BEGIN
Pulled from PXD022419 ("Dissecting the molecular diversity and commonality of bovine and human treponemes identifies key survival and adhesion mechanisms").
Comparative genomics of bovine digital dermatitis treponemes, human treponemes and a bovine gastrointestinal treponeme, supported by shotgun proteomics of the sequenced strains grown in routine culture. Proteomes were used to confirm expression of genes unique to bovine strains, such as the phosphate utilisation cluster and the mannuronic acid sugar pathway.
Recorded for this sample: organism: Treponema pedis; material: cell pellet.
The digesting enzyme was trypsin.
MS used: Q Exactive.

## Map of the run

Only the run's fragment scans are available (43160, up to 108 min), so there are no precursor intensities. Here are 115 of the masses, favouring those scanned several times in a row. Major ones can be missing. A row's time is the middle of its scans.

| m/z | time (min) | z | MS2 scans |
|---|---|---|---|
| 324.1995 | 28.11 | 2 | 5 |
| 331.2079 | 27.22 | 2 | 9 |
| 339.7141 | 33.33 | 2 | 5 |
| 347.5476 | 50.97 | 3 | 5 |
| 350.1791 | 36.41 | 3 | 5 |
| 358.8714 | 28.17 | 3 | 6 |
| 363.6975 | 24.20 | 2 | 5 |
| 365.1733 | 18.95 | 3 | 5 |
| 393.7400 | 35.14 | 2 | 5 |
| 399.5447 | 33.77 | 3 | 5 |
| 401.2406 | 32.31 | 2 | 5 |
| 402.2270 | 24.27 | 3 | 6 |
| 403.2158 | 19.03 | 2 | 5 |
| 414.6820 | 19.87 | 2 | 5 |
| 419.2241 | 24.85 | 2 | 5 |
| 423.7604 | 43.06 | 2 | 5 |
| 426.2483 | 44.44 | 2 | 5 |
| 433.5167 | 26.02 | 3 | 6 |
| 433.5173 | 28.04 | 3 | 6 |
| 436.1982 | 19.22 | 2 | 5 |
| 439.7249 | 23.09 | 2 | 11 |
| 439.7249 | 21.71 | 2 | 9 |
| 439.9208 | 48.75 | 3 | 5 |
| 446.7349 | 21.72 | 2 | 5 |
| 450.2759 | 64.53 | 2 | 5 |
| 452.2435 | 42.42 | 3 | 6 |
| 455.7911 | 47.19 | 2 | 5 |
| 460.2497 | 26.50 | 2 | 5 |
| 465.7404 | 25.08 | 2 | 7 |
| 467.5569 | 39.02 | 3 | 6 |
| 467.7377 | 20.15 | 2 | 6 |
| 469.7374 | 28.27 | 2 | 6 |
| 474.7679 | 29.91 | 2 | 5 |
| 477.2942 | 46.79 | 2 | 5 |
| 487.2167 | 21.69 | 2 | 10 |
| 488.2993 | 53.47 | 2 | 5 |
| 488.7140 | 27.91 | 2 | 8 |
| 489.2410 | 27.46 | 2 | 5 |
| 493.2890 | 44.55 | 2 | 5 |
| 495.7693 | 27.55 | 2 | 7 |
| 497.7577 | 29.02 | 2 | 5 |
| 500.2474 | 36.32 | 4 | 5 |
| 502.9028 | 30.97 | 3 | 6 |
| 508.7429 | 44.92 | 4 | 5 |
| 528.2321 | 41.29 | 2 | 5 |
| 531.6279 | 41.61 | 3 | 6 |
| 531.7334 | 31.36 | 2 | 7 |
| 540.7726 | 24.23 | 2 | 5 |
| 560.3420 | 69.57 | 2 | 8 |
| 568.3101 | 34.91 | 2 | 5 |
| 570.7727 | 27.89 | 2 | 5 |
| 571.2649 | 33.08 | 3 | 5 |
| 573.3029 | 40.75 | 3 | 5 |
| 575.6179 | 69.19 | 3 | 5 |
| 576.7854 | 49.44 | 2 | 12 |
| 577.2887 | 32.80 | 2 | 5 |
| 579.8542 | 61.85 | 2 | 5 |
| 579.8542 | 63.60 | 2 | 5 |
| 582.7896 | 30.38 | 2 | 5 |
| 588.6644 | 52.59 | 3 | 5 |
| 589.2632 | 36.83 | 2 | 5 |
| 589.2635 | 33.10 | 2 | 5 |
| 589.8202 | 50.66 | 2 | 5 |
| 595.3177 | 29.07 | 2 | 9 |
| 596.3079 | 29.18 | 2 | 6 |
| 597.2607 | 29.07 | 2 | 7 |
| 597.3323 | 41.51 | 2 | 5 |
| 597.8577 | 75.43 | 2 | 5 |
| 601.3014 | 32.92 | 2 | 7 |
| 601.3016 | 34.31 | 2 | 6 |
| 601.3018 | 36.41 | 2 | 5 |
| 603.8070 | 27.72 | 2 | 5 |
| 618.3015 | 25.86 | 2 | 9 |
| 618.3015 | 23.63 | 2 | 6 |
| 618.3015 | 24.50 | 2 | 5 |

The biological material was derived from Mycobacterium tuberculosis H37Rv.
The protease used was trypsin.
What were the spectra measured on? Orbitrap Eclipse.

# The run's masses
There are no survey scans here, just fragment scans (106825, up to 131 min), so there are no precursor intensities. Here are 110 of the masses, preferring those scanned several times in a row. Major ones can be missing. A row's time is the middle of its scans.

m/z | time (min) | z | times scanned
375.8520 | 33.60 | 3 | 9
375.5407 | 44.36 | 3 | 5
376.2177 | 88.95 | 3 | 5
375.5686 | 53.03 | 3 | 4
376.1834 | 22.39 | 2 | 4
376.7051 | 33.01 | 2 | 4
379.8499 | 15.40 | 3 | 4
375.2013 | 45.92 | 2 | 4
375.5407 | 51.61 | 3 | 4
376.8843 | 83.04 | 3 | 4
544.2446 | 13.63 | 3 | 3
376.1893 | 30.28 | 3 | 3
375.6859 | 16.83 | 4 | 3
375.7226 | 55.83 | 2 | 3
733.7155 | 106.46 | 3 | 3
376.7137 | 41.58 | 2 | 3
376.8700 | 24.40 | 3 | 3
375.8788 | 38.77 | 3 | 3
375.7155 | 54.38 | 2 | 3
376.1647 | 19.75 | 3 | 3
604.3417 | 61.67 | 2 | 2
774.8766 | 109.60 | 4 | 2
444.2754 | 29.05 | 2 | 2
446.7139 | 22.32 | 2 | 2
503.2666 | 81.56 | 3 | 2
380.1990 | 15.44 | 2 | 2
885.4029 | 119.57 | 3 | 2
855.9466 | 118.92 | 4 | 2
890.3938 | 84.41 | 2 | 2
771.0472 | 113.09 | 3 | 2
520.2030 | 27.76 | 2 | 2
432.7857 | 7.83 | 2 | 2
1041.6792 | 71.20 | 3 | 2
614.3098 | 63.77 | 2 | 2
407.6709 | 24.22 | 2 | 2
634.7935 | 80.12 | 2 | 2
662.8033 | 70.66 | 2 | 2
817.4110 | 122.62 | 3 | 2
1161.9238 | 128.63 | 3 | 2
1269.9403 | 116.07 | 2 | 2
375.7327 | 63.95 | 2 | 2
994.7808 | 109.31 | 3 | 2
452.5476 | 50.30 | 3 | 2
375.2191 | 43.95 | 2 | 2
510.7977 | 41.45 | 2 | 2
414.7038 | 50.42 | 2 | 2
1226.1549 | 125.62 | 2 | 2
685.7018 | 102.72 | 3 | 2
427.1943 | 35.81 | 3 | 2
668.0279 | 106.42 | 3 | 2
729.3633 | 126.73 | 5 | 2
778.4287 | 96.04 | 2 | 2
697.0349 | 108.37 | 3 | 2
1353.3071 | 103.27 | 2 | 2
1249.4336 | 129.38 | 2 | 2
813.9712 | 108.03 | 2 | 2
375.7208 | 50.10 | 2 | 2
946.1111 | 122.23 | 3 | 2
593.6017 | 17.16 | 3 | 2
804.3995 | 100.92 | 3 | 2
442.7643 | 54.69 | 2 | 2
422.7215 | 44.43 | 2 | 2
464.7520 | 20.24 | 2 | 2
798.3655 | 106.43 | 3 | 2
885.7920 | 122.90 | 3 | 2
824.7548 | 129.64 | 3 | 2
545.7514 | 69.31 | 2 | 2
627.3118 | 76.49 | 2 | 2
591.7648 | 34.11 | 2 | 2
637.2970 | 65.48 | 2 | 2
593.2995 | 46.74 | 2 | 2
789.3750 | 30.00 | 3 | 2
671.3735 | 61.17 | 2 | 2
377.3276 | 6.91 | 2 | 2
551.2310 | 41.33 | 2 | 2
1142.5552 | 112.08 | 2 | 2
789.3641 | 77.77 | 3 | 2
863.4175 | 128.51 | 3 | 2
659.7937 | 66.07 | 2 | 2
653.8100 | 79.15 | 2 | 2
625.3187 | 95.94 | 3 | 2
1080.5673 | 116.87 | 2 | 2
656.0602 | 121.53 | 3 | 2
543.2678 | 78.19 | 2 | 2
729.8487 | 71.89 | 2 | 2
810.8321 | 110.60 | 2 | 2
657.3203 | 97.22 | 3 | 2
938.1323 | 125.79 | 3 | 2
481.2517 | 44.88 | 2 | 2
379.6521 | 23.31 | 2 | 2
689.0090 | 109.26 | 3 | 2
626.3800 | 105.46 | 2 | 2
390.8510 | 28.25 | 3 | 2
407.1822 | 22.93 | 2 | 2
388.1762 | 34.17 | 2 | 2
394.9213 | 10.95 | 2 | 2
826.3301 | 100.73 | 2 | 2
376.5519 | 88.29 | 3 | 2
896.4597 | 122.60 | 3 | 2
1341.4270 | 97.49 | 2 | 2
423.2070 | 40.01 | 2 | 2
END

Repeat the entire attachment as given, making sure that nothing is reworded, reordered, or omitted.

Pulled from PXD022419 ("Dissecting the molecular diversity and commonality of bovine and human treponemes identifies key survival and adhesion mechanisms").
Comparative genomics of bovine digital dermatitis treponemes, human treponemes and a bovine gastrointestinal treponeme, supported by shotgun proteomics of the sequenced strains grown in routine culture. Proteomes were used to confirm expression of genes unique to bovine strains, such as the phosphate utilisation cluster and the mannuronic acid sugar pathway.
Recorded for this sample: organism: Treponema pedis; material: cell pellet.
The digesting enzyme was trypsin.
MS used: Q Exactive.

## Map of the run

Only the run's fragment scans are available (43160, up to 108 min), so there are no precursor intensities. Here are 115 of the masses, favouring those scanned several times in a row. Major ones can be missing. A row's time is the middle of its scans.

| m/z | time (min) | z | MS2 scans |
|---|---|---|---|
| 324.1995 | 28.11 | 2 | 5 |
| 331.2079 | 27.22 | 2 | 9 |
| 339.7141 | 33.33 | 2 | 5 |
| 347.5476 | 50.97 | 3 | 5 |
| 350.1791 | 36.41 | 3 | 5 |
| 358.8714 | 28.17 | 3 | 6 |
| 363.6975 | 24.20 | 2 | 5 |
| 365.1733 | 18.95 | 3 | 5 |
| 393.7400 | 35.14 | 2 | 5 |
| 399.5447 | 33.77 | 3 | 5 |
| 401.2406 | 32.31 | 2 | 5 |
| 402.2270 | 24.27 | 3 | 6 |
| 403.2158 | 19.03 | 2 | 5 |
| 414.6820 | 19.87 | 2 | 5 |
| 419.2241 | 24.85 | 2 | 5 |
| 423.7604 | 43.06 | 2 | 5 |
| 426.2483 | 44.44 | 2 | 5 |
| 433.5167 | 26.02 | 3 | 6 |
| 433.5173 | 28.04 | 3 | 6 |
| 436.1982 | 19.22 | 2 | 5 |
| 439.7249 | 23.09 | 2 | 11 |
| 439.7249 | 21.71 | 2 | 9 |
| 439.9208 | 48.75 | 3 | 5 |
| 446.7349 | 21.72 | 2 | 5 |
| 450.2759 | 64.53 | 2 | 5 |
| 452.2435 | 42.42 | 3 | 6 |
| 455.7911 | 47.19 | 2 | 5 |
| 460.2497 | 26.50 | 2 | 5 |
| 465.7404 | 25.08 | 2 | 7 |
| 467.5569 | 39.02 | 3 | 6 |
| 467.7377 | 20.15 | 2 | 6 |
| 469.7374 | 28.27 | 2 | 6 |
| 474.7679 | 29.91 | 2 | 5 |
| 477.2942 | 46.79 | 2 | 5 |
| 487.2167 | 21.69 | 2 | 10 |
| 488.2993 | 53.47 | 2 | 5 |
| 488.7140 | 27.91 | 2 | 8 |
| 489.2410 | 27.46 | 2 | 5 |
| 493.2890 | 44.55 | 2 | 5 |
| 495.7693 | 27.55 | 2 | 7 |
| 497.7577 | 29.02 | 2 | 5 |
| 500.2474 | 36.32 | 4 | 5 |
| 502.9028 | 30.97 | 3 | 6 |
| 508.7429 | 44.92 | 4 | 5 |
| 528.2321 | 41.29 | 2 | 5 |
| 531.6279 | 41.61 | 3 | 6 |
| 531.7334 | 31.36 | 2 | 7 |
| 540.7726 | 24.23 | 2 | 5 |
| 560.3420 | 69.57 | 2 | 8 |
| 568.3101 | 34.91 | 2 | 5 |
| 570.7727 | 27.89 | 2 | 5 |
| 571.2649 | 33.08 | 3 | 5 |
| 573.3029 | 40.75 | 3 | 5 |
| 575.6179 | 69.19 | 3 | 5 |
| 576.7854 | 49.44 | 2 | 12 |
| 577.2887 | 32.80 | 2 | 5 |
| 579.8542 | 61.85 | 2 | 5 |
| 579.8542 | 63.60 | 2 | 5 |
| 582.7896 | 30.38 | 2 | 5 |
| 588.6644 | 52.59 | 3 | 5 |
| 589.2632 | 36.83 | 2 | 5 |
| 589.2635 | 33.10 | 2 | 5 |
| 589.8202 | 50.66 | 2 | 5 |
| 595.3177 | 29.07 | 2 | 9 |
| 596.3079 | 29.18 | 2 | 6 |
| 597.2607 | 29.07 | 2 | 7 |
| 597.3323 | 41.51 | 2 | 5 |
| 597.8577 | 75.43 | 2 | 5 |
| 601.3014 | 32.92 | 2 | 7 |
| 601.3016 | 34.31 | 2 | 6 |
| 601.3018 | 36.41 | 2 | 5 |
| 603.8070 | 27.72 | 2 | 5 |
| 618.3015 | 25.86 | 2 | 9 |
| 618.3015 | 23.63 | 2 | 6 |
| 618.3015 | 24.50 | 2 | 5 |

The biological material was derived from Mycobacterium tuberculosis H37Rv.
The protease used was trypsin.
What were the spectra measured on? Orbitrap Eclipse.

# The run's masses
There are no survey scans here, just fragment scans (106825, up to 131 min), so there are no precursor intensities. Here are 110 of the masses, preferring those scanned several times in a row. Major ones can be missing. A row's time is the middle of its scans.

m/z | time (min) | z | times scanned
375.8520 | 33.60 | 3 | 9
375.5407 | 44.36 | 3 | 5
376.2177 | 88.95 | 3 | 5
375.5686 | 53.03 | 3 | 4
376.1834 | 22.39 | 2 | 4
376.7051 | 33.01 | 2 | 4
379.8499 | 15.40 | 3 | 4
375.2013 | 45.92 | 2 | 4
375.5407 | 51.61 | 3 | 4
376.8843 | 83.04 | 3 | 4
544.2446 | 13.63 | 3 | 3
376.1893 | 30.28 | 3 | 3
375.6859 | 16.83 | 4 | 3
375.7226 | 55.83 | 2 | 3
733.7155 | 106.46 | 3 | 3
376.7137 | 41.58 | 2 | 3
376.8700 | 24.40 | 3 | 3
375.8788 | 38.77 | 3 | 3
375.7155 | 54.38 | 2 | 3
376.1647 | 19.75 | 3 | 3
604.3417 | 61.67 | 2 | 2
774.8766 | 109.60 | 4 | 2
444.2754 | 29.05 | 2 | 2
446.7139 | 22.32 | 2 | 2
503.2666 | 81.56 | 3 | 2
380.1990 | 15.44 | 2 | 2
885.4029 | 119.57 | 3 | 2
855.9466 | 118.92 | 4 | 2
890.3938 | 84.41 | 2 | 2
771.0472 | 113.09 | 3 | 2
520.2030 | 27.76 | 2 | 2
432.7857 | 7.83 | 2 | 2
1041.6792 | 71.20 | 3 | 2
614.3098 | 63.77 | 2 | 2
407.6709 | 24.22 | 2 | 2
634.7935 | 80.12 | 2 | 2
662.8033 | 70.66 | 2 | 2
817.4110 | 122.62 | 3 | 2
1161.9238 | 128.63 | 3 | 2
1269.9403 | 116.07 | 2 | 2
375.7327 | 63.95 | 2 | 2
994.7808 | 109.31 | 3 | 2
452.5476 | 50.30 | 3 | 2
375.2191 | 43.95 | 2 | 2
510.7977 | 41.45 | 2 | 2
414.7038 | 50.42 | 2 | 2
1226.1549 | 125.62 | 2 | 2
685.7018 | 102.72 | 3 | 2
427.1943 | 35.81 | 3 | 2
668.0279 | 106.42 | 3 | 2
729.3633 | 126.73 | 5 | 2
778.4287 | 96.04 | 2 | 2
697.0349 | 108.37 | 3 | 2
1353.3071 | 103.27 | 2 | 2
1249.4336 | 129.38 | 2 | 2
813.9712 | 108.03 | 2 | 2
375.7208 | 50.10 | 2 | 2
946.1111 | 122.23 | 3 | 2
593.6017 | 17.16 | 3 | 2
804.3995 | 100.92 | 3 | 2
442.7643 | 54.69 | 2 | 2
422.7215 | 44.43 | 2 | 2
464.7520 | 20.24 | 2 | 2
798.3655 | 106.43 | 3 | 2
885.7920 | 122.90 | 3 | 2
824.7548 | 129.64 | 3 | 2
545.7514 | 69.31 | 2 | 2
627.3118 | 76.49 | 2 | 2
591.7648 | 34.11 | 2 | 2
637.2970 | 65.48 | 2 | 2
593.2995 | 46.74 | 2 | 2
789.3750 | 30.00 | 3 | 2
671.3735 | 61.17 | 2 | 2
377.3276 | 6.91 | 2 | 2
551.2310 | 41.33 | 2 | 2
1142.5552 | 112.08 | 2 | 2
789.3641 | 77.77 | 3 | 2
863.4175 | 128.51 | 3 | 2
659.7937 | 66.07 | 2 | 2
653.8100 | 79.15 | 2 | 2
625.3187 | 95.94 | 3 | 2
1080.5673 | 116.87 | 2 | 2
656.0602 | 121.53 | 3 | 2
543.2678 | 78.19 | 2 | 2
729.8487 | 71.89 | 2 | 2
810.8321 | 110.60 | 2 | 2
657.3203 | 97.22 | 3 | 2
938.1323 | 125.79 | 3 | 2
481.2517 | 44.88 | 2 | 2
379.6521 | 23.31 | 2 | 2
689.0090 | 109.26 | 3 | 2
626.3800 | 105.46 | 2 | 2
390.8510 | 28.25 | 3 | 2
407.1822 | 22.93 | 2 | 2
388.1762 | 34.17 | 2 | 2
394.9213 | 10.95 | 2 | 2
826.3301 | 100.73 | 2 | 2
376.5519 | 88.29 | 3 | 2
896.4597 | 122.60 | 3 | 2
1341.4270 | 97.49 | 2 | 2
423.2070 | 40.01 | 2 | 2